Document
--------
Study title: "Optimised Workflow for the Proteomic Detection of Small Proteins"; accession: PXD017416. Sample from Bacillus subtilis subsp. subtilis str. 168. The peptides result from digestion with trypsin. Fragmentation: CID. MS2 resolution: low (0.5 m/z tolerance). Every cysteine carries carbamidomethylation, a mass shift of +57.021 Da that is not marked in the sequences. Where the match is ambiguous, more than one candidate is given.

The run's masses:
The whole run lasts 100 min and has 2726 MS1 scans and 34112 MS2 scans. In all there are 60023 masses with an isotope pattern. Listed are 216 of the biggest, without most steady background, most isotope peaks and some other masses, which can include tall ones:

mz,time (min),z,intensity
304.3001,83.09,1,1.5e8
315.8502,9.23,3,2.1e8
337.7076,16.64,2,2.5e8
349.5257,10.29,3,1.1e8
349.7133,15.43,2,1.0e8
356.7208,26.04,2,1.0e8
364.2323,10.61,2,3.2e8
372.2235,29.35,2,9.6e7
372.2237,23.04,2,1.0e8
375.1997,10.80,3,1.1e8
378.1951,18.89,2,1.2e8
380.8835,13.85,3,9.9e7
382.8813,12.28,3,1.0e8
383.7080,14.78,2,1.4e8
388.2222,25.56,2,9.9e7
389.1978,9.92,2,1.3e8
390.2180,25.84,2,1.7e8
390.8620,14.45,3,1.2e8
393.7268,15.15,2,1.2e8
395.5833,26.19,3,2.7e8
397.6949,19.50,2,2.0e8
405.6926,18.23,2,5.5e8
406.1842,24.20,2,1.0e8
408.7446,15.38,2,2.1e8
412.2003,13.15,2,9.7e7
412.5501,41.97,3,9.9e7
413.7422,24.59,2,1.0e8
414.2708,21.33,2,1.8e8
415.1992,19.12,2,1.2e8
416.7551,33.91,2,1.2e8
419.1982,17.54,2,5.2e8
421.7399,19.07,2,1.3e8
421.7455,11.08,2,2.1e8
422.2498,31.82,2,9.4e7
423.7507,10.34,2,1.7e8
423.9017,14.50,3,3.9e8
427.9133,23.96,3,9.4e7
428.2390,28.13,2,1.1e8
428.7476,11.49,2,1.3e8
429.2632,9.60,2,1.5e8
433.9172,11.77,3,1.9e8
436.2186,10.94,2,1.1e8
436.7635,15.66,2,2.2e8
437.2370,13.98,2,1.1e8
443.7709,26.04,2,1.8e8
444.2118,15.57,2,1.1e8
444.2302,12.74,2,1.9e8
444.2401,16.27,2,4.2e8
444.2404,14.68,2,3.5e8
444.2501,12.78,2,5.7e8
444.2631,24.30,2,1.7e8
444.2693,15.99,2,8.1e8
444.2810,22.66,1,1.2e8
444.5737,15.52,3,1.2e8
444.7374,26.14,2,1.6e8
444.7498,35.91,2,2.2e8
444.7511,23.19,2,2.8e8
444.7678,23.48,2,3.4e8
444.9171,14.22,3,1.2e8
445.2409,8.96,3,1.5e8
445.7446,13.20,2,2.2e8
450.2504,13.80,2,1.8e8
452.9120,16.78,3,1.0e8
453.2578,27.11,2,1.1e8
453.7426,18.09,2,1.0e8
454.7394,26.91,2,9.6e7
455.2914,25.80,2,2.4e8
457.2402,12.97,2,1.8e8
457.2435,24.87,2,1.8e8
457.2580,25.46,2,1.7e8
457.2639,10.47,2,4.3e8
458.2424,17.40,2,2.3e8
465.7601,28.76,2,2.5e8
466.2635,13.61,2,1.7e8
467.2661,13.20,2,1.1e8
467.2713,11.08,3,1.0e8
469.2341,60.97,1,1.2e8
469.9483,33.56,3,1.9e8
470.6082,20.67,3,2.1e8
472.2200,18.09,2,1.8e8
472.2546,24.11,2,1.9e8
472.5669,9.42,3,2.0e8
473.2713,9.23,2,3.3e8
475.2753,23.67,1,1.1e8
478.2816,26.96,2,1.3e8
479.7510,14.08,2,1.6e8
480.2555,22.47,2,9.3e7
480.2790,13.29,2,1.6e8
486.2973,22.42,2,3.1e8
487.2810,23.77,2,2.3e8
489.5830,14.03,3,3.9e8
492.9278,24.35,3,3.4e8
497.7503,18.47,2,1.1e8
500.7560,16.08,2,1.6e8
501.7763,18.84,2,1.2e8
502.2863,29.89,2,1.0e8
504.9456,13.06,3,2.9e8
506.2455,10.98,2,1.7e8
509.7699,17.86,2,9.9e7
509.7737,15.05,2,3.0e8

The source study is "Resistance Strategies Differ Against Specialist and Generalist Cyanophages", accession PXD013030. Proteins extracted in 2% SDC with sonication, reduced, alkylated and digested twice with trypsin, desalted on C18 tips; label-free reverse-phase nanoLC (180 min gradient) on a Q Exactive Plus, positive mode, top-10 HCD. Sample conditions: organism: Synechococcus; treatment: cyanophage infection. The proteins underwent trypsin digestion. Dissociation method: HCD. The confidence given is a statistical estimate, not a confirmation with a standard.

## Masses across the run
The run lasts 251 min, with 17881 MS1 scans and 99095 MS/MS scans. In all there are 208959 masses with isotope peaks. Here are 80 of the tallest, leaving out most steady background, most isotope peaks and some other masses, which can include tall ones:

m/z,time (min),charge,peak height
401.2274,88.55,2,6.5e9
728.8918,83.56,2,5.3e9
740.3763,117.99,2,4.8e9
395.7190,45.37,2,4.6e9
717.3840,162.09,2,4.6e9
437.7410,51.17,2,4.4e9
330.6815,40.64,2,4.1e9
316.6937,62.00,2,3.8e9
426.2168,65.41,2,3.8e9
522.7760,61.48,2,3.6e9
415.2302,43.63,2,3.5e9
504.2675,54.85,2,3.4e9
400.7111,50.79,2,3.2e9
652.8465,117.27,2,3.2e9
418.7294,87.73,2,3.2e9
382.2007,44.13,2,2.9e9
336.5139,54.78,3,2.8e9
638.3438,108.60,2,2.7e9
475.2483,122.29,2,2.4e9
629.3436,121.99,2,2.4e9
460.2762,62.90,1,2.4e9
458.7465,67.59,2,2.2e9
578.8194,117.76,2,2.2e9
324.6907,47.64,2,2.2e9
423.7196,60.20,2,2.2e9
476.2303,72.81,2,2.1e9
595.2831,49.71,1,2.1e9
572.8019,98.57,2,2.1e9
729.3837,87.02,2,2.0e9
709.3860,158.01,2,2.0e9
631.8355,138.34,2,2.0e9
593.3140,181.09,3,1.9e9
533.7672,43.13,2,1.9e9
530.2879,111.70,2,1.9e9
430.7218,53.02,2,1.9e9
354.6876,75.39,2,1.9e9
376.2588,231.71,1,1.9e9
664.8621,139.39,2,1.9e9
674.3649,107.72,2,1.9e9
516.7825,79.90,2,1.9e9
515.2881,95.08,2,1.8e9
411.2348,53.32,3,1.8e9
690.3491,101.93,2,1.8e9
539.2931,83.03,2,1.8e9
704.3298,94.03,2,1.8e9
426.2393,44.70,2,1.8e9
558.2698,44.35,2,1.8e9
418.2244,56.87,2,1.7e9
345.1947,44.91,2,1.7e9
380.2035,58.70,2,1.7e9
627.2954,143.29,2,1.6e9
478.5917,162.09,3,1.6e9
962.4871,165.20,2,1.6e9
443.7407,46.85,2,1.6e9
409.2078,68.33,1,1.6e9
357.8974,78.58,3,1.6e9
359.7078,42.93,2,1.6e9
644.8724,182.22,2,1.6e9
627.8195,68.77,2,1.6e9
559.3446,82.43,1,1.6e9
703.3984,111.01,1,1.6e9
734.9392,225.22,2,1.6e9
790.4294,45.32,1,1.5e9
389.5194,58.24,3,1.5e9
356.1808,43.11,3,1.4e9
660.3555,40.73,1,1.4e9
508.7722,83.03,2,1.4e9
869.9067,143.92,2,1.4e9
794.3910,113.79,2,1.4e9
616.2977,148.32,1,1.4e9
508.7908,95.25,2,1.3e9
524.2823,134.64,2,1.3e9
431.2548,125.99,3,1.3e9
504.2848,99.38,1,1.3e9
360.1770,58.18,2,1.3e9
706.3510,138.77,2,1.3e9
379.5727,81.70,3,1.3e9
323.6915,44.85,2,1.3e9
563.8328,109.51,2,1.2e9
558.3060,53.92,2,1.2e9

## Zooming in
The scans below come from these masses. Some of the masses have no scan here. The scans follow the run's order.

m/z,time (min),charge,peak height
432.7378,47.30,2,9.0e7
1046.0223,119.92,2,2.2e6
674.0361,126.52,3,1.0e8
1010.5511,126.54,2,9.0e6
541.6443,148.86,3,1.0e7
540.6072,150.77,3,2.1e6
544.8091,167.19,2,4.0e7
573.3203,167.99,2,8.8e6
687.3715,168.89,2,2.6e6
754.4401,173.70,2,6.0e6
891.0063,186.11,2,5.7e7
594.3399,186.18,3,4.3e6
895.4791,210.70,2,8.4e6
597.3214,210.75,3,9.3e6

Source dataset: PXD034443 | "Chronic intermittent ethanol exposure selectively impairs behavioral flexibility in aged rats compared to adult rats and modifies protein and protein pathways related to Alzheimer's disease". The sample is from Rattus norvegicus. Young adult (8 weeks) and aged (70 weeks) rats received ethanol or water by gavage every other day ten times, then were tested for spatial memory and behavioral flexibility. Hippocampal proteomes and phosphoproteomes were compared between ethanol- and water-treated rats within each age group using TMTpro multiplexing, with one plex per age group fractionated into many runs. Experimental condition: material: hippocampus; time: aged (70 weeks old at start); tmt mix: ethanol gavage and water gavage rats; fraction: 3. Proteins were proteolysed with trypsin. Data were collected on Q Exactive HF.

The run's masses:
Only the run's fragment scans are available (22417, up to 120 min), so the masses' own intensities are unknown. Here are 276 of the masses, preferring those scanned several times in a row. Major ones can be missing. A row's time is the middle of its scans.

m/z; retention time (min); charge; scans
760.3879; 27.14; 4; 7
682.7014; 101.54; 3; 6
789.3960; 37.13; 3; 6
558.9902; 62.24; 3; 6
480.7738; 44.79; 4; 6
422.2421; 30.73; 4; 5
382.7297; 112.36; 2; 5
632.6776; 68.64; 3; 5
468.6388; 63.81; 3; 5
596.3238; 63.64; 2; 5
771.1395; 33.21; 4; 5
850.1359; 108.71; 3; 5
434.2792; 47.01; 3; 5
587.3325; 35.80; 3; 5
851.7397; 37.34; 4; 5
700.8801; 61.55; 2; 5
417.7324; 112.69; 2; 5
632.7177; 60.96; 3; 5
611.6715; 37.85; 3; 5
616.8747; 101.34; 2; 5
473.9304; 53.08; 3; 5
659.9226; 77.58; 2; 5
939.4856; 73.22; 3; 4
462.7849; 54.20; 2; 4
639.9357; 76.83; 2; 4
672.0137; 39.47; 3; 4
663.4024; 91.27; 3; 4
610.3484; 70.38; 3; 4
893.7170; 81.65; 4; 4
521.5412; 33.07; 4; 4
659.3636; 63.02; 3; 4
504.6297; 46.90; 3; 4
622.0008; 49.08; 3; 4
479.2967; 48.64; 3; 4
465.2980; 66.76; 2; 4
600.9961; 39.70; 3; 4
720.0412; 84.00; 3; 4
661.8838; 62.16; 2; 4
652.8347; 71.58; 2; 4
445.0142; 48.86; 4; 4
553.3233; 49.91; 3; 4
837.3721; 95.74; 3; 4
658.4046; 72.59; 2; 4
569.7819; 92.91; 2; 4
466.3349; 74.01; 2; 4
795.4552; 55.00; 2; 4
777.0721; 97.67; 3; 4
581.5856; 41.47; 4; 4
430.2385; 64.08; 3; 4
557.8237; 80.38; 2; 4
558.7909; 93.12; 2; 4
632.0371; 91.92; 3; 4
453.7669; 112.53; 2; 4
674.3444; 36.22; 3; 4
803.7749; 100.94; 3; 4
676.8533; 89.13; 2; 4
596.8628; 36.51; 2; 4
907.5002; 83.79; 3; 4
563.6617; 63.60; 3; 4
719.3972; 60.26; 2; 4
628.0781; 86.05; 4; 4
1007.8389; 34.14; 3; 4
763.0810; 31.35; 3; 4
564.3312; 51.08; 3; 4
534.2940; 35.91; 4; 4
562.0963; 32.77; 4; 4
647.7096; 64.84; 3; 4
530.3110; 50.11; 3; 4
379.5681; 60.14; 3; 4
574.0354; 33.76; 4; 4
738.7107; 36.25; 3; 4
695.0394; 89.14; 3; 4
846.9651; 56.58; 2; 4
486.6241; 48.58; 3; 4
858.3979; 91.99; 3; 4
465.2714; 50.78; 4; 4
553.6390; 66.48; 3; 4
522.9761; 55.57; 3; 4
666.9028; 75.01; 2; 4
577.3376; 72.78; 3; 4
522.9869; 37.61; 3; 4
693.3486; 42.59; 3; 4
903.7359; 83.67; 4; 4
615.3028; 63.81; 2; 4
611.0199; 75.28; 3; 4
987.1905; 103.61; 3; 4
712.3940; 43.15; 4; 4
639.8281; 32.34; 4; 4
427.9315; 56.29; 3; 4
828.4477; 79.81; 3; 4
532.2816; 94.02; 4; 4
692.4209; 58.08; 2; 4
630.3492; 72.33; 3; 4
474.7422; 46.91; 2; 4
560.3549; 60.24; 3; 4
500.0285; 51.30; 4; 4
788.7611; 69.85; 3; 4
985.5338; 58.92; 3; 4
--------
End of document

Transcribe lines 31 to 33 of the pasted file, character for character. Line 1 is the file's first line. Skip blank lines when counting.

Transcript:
413.7422,24.59,2,1.0e8
414.2708,21.33,2,1.8e8
415.1992,19.12,2,1.2e8